If you feel you are not able to go through your list of tasks or feel somewhat blocked, you could try ‘Naked Planning‘, a quite fascinating approach.
Do Not Multitask
I’ve covered this in the past. I actually experienced it first hand. Whenever I multitask I get less stuff done and less efficiently. Personally this is one of the biggest cause of event planning stress.
If you watch TV while answering that important email, you are not improving your health. The archetypical image of the event planner is of someone constantly doing tons of tasks at the same time. While I think this is almost inevitable during an event, I suggest you get a grip on yourself and stop multitasking in the planning stage.
Having multiple screens, devices, iPads, iPhones etc is not cool. I suggest you read this great piece of research on the topic as, again, I ain’t no expert but I know where I am coming from.
Take Good Care of Yourself
I won’t give health tips on this blog. Ever. Nonetheless the way you treat yourself is obviously correlated to your stress levels.
As event professionals, we tend to be completely prone to serve our guests and we often forget about us. Consensus is that exercising, eating healthy, avoiding stimulants such as coffee (I can’t believe I am writing this) and alcohol decreases stress levels.
I won’t cite a single source because a general search on the topic will confirm the above. It is common sense and what our parents taught us, yet one of the most frequent reasons why we end up exhausted.
Foster Collaboration in Your Team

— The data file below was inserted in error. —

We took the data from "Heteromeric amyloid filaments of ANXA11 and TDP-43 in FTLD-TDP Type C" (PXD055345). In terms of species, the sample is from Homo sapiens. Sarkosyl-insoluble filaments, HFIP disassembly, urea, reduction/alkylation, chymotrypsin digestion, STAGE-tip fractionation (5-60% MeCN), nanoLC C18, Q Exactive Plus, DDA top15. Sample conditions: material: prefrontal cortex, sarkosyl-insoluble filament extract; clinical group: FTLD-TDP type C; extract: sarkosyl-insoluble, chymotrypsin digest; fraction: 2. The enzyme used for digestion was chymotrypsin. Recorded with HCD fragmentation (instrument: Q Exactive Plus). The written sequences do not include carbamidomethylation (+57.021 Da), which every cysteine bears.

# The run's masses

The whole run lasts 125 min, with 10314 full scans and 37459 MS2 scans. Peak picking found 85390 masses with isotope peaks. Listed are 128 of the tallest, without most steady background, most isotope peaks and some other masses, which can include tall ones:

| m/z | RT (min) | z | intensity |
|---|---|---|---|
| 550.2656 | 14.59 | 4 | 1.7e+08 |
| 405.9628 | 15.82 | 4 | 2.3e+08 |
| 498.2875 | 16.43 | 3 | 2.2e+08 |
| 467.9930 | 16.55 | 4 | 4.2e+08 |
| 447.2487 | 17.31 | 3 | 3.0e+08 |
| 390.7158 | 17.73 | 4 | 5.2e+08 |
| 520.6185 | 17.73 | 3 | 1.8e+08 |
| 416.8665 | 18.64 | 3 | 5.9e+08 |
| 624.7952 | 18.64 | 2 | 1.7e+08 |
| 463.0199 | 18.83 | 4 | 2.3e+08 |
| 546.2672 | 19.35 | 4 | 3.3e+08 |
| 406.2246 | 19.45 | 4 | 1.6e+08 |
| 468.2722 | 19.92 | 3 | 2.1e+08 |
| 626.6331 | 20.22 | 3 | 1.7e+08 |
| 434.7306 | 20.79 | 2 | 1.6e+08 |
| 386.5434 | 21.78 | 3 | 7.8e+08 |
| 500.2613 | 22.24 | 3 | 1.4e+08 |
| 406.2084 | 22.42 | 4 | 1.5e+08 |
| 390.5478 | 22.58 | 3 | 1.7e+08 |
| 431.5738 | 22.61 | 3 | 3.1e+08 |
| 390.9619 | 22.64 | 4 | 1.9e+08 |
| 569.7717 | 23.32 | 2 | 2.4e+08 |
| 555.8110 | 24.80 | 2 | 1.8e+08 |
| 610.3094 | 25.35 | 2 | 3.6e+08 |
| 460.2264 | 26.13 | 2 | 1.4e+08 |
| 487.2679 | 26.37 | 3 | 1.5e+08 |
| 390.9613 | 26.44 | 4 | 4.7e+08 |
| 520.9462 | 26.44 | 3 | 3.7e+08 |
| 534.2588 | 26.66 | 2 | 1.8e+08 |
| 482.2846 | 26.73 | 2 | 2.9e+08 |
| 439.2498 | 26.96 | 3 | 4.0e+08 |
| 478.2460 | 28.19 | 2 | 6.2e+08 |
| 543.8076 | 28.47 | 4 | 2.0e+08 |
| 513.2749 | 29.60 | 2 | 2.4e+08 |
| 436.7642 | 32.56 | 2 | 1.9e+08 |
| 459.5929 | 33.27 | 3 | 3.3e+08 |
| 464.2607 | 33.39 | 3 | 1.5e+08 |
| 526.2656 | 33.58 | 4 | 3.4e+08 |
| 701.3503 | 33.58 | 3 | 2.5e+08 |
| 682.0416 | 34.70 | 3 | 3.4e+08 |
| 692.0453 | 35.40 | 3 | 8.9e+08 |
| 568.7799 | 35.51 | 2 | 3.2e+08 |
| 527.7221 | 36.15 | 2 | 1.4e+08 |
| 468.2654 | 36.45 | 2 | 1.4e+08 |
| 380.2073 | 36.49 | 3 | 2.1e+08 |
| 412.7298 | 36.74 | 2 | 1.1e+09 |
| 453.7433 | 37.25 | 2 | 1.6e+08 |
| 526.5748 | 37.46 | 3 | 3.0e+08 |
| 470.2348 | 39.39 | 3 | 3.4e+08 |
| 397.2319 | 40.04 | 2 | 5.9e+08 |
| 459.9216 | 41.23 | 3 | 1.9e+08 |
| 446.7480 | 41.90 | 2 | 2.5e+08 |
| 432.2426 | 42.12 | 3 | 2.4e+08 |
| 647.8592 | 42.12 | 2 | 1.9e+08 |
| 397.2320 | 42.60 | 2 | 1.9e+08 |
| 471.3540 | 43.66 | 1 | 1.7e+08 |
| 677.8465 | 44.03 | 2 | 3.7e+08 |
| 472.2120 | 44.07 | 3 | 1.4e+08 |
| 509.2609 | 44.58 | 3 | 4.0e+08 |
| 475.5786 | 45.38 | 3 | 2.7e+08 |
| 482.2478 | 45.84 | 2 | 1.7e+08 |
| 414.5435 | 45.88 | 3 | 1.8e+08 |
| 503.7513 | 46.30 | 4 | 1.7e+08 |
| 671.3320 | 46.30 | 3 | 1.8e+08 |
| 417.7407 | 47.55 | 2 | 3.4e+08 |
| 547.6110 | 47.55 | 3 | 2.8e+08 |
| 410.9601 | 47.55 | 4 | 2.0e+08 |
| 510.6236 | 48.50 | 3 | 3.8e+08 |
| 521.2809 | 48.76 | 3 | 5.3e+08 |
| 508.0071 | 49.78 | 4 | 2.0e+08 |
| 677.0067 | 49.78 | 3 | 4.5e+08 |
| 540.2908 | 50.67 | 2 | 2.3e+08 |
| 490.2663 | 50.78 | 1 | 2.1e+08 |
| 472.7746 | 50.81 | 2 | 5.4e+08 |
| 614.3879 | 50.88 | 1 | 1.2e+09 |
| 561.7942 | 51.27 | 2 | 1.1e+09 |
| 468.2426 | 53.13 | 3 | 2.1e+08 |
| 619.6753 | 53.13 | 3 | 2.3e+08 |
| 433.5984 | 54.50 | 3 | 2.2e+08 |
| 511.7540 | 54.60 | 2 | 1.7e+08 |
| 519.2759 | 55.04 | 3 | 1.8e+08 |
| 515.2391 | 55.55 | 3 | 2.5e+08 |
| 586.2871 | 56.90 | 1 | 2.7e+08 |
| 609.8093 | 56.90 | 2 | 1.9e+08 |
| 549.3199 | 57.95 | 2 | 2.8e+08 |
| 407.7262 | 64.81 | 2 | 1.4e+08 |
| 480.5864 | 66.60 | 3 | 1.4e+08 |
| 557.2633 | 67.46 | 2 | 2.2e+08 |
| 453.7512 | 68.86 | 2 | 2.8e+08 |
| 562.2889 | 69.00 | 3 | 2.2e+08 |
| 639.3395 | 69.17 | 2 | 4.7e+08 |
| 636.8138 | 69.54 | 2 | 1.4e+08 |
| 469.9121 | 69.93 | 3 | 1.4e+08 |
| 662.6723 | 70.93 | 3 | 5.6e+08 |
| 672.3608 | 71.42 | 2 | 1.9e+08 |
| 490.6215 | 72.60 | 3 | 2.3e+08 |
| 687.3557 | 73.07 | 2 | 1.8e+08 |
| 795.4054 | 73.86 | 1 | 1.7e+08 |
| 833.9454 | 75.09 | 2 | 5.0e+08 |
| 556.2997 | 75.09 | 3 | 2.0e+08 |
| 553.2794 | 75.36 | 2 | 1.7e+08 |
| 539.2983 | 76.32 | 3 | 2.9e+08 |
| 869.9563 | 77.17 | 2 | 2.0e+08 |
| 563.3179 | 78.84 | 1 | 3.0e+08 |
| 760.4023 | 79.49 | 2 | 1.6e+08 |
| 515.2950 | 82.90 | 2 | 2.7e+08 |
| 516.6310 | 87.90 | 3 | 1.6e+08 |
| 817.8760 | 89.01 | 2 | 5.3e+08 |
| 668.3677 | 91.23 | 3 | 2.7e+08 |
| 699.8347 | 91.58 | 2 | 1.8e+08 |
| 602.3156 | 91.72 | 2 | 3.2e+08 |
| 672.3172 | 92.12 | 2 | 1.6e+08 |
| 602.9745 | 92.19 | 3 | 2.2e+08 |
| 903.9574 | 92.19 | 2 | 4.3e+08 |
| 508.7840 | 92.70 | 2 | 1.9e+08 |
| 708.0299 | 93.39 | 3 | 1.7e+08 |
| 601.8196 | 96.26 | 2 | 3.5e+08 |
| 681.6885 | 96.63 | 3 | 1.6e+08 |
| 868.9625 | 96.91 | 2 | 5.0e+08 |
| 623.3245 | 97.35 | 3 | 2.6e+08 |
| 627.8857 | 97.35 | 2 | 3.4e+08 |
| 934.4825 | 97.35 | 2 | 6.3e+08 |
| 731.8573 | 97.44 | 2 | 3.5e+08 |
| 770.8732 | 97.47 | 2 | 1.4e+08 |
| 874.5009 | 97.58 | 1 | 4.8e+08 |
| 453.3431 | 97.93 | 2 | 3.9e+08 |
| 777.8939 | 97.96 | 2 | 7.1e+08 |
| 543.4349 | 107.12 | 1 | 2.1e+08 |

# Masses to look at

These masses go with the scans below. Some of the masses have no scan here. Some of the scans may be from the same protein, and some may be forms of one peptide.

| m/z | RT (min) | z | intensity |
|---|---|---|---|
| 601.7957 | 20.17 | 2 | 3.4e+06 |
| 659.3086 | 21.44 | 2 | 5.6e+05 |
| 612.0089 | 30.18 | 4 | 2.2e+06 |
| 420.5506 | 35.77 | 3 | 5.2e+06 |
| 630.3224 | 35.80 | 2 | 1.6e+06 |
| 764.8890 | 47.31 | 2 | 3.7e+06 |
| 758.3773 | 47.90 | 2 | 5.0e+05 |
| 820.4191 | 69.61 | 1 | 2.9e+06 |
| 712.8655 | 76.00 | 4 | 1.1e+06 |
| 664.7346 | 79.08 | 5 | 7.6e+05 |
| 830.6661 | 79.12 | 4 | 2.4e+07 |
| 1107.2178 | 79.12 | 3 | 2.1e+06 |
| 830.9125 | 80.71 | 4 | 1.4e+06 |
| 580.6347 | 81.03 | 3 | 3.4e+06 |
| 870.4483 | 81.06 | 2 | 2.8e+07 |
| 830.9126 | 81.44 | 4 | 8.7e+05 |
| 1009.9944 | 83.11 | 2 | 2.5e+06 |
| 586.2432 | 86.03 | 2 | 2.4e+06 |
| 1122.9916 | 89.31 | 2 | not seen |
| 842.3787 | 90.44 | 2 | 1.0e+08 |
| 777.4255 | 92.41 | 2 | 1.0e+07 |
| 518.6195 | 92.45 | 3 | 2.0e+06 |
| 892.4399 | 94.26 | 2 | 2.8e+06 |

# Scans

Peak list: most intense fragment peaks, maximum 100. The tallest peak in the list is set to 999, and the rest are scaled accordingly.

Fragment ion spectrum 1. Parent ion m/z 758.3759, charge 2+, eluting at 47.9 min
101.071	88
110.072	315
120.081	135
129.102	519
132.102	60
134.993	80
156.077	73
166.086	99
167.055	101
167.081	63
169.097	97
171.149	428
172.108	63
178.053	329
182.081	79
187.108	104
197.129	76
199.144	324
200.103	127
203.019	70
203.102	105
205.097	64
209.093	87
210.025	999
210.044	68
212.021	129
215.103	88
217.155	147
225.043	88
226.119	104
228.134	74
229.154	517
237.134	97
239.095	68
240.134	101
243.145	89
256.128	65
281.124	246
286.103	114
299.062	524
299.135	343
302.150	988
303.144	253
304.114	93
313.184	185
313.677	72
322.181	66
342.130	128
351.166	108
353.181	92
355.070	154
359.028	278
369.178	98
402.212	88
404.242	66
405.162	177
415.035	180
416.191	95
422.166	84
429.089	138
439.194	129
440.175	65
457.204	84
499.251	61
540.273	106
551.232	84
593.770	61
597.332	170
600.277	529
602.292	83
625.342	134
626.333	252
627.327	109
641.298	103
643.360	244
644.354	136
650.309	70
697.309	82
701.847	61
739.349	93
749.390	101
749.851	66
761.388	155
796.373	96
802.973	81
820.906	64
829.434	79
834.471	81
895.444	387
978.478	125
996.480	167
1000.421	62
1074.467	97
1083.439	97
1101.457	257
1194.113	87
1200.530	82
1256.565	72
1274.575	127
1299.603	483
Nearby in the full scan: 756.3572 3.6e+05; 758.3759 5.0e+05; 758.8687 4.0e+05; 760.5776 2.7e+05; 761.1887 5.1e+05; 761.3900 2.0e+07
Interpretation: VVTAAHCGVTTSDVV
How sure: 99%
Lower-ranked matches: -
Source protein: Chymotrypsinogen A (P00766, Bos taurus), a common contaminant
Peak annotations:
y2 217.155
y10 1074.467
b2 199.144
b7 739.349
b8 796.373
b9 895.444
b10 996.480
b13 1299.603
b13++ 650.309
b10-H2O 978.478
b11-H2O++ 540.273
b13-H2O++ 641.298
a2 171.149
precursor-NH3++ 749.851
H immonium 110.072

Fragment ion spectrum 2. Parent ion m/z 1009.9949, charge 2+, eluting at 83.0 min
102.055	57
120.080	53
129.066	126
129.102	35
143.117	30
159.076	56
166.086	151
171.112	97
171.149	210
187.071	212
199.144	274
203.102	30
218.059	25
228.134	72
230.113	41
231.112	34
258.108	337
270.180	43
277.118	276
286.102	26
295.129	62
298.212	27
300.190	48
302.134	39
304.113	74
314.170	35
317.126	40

Is there anything worse than having constant conflict in a team? Not only you have to think about the miserable budget you have, the demands of your management, the tough negotiation with suppliers, what about some good dose of drama with your colleagues?
What academic research has defined as the Cost of Conflict is an expense event professionals cannot simply afford.
The Harvard Business Review has conducted a research among an interesting sample of organizations and summoned results in an article called 8 ways to build collaborative teams (with paywall 🙁 ).
If anything else fails, become a great influencer and get people to agree. Your starting point is Robert Cialdini.
Boss, Money and Loving What You Do
These are the evergreen reasons why we feel stressed at work in general. A crazy boss and an underpaid/irrelevant role are universal causes for discontent, thus frustration.
As again I am no HR expert, I can only tell you that when I experienced one of the big 3 above I changed something. It takes guts, you’ll be exposed to risk and it won’t be an easy process. But it works.
Suggested reading: The 4 Hour Workweek. Somewhat cheesy and superficial but very inspirational.
Accept That Not Everything Will Go As Planned
Choosing to work with events has lots to do with being control freaks. I am speaking out of my own experience here. There is some sense of divinity in seeing a project that unfolds exactly as planned. Truth is that this is rarely the case.
All events will fail, even if in a small detail. Great event professionals embrace this concept. They infuse a sense of calmness and tranquility to those around them. The inexperienced event person freaks out when a projector is not turning on.
Having a back up plan will surely help to avoid major fallbacks, alas you can’t have a back up plan for everything.
Embrace failure, it will make you stronger. Try to understand the impact of a given failure and what you need to do to avoid that in the future. Never, ever blame yourself for things not going as planned.
We all experienced some of the above stressful situations in our work life. As event professionals we have a duty to deliver great experiences to our attendees but also to preserve ourselves and take good care of us and our family.
Our stress deeply affects the way we perform. Our attendees notice it.
Never put yourself second. Use tools smartly and break a big event into little chunks, it will make things easier.
Finally, drop that phone and make that email wait for a couple of hours, go outside and take a walk. You’ll feel much better.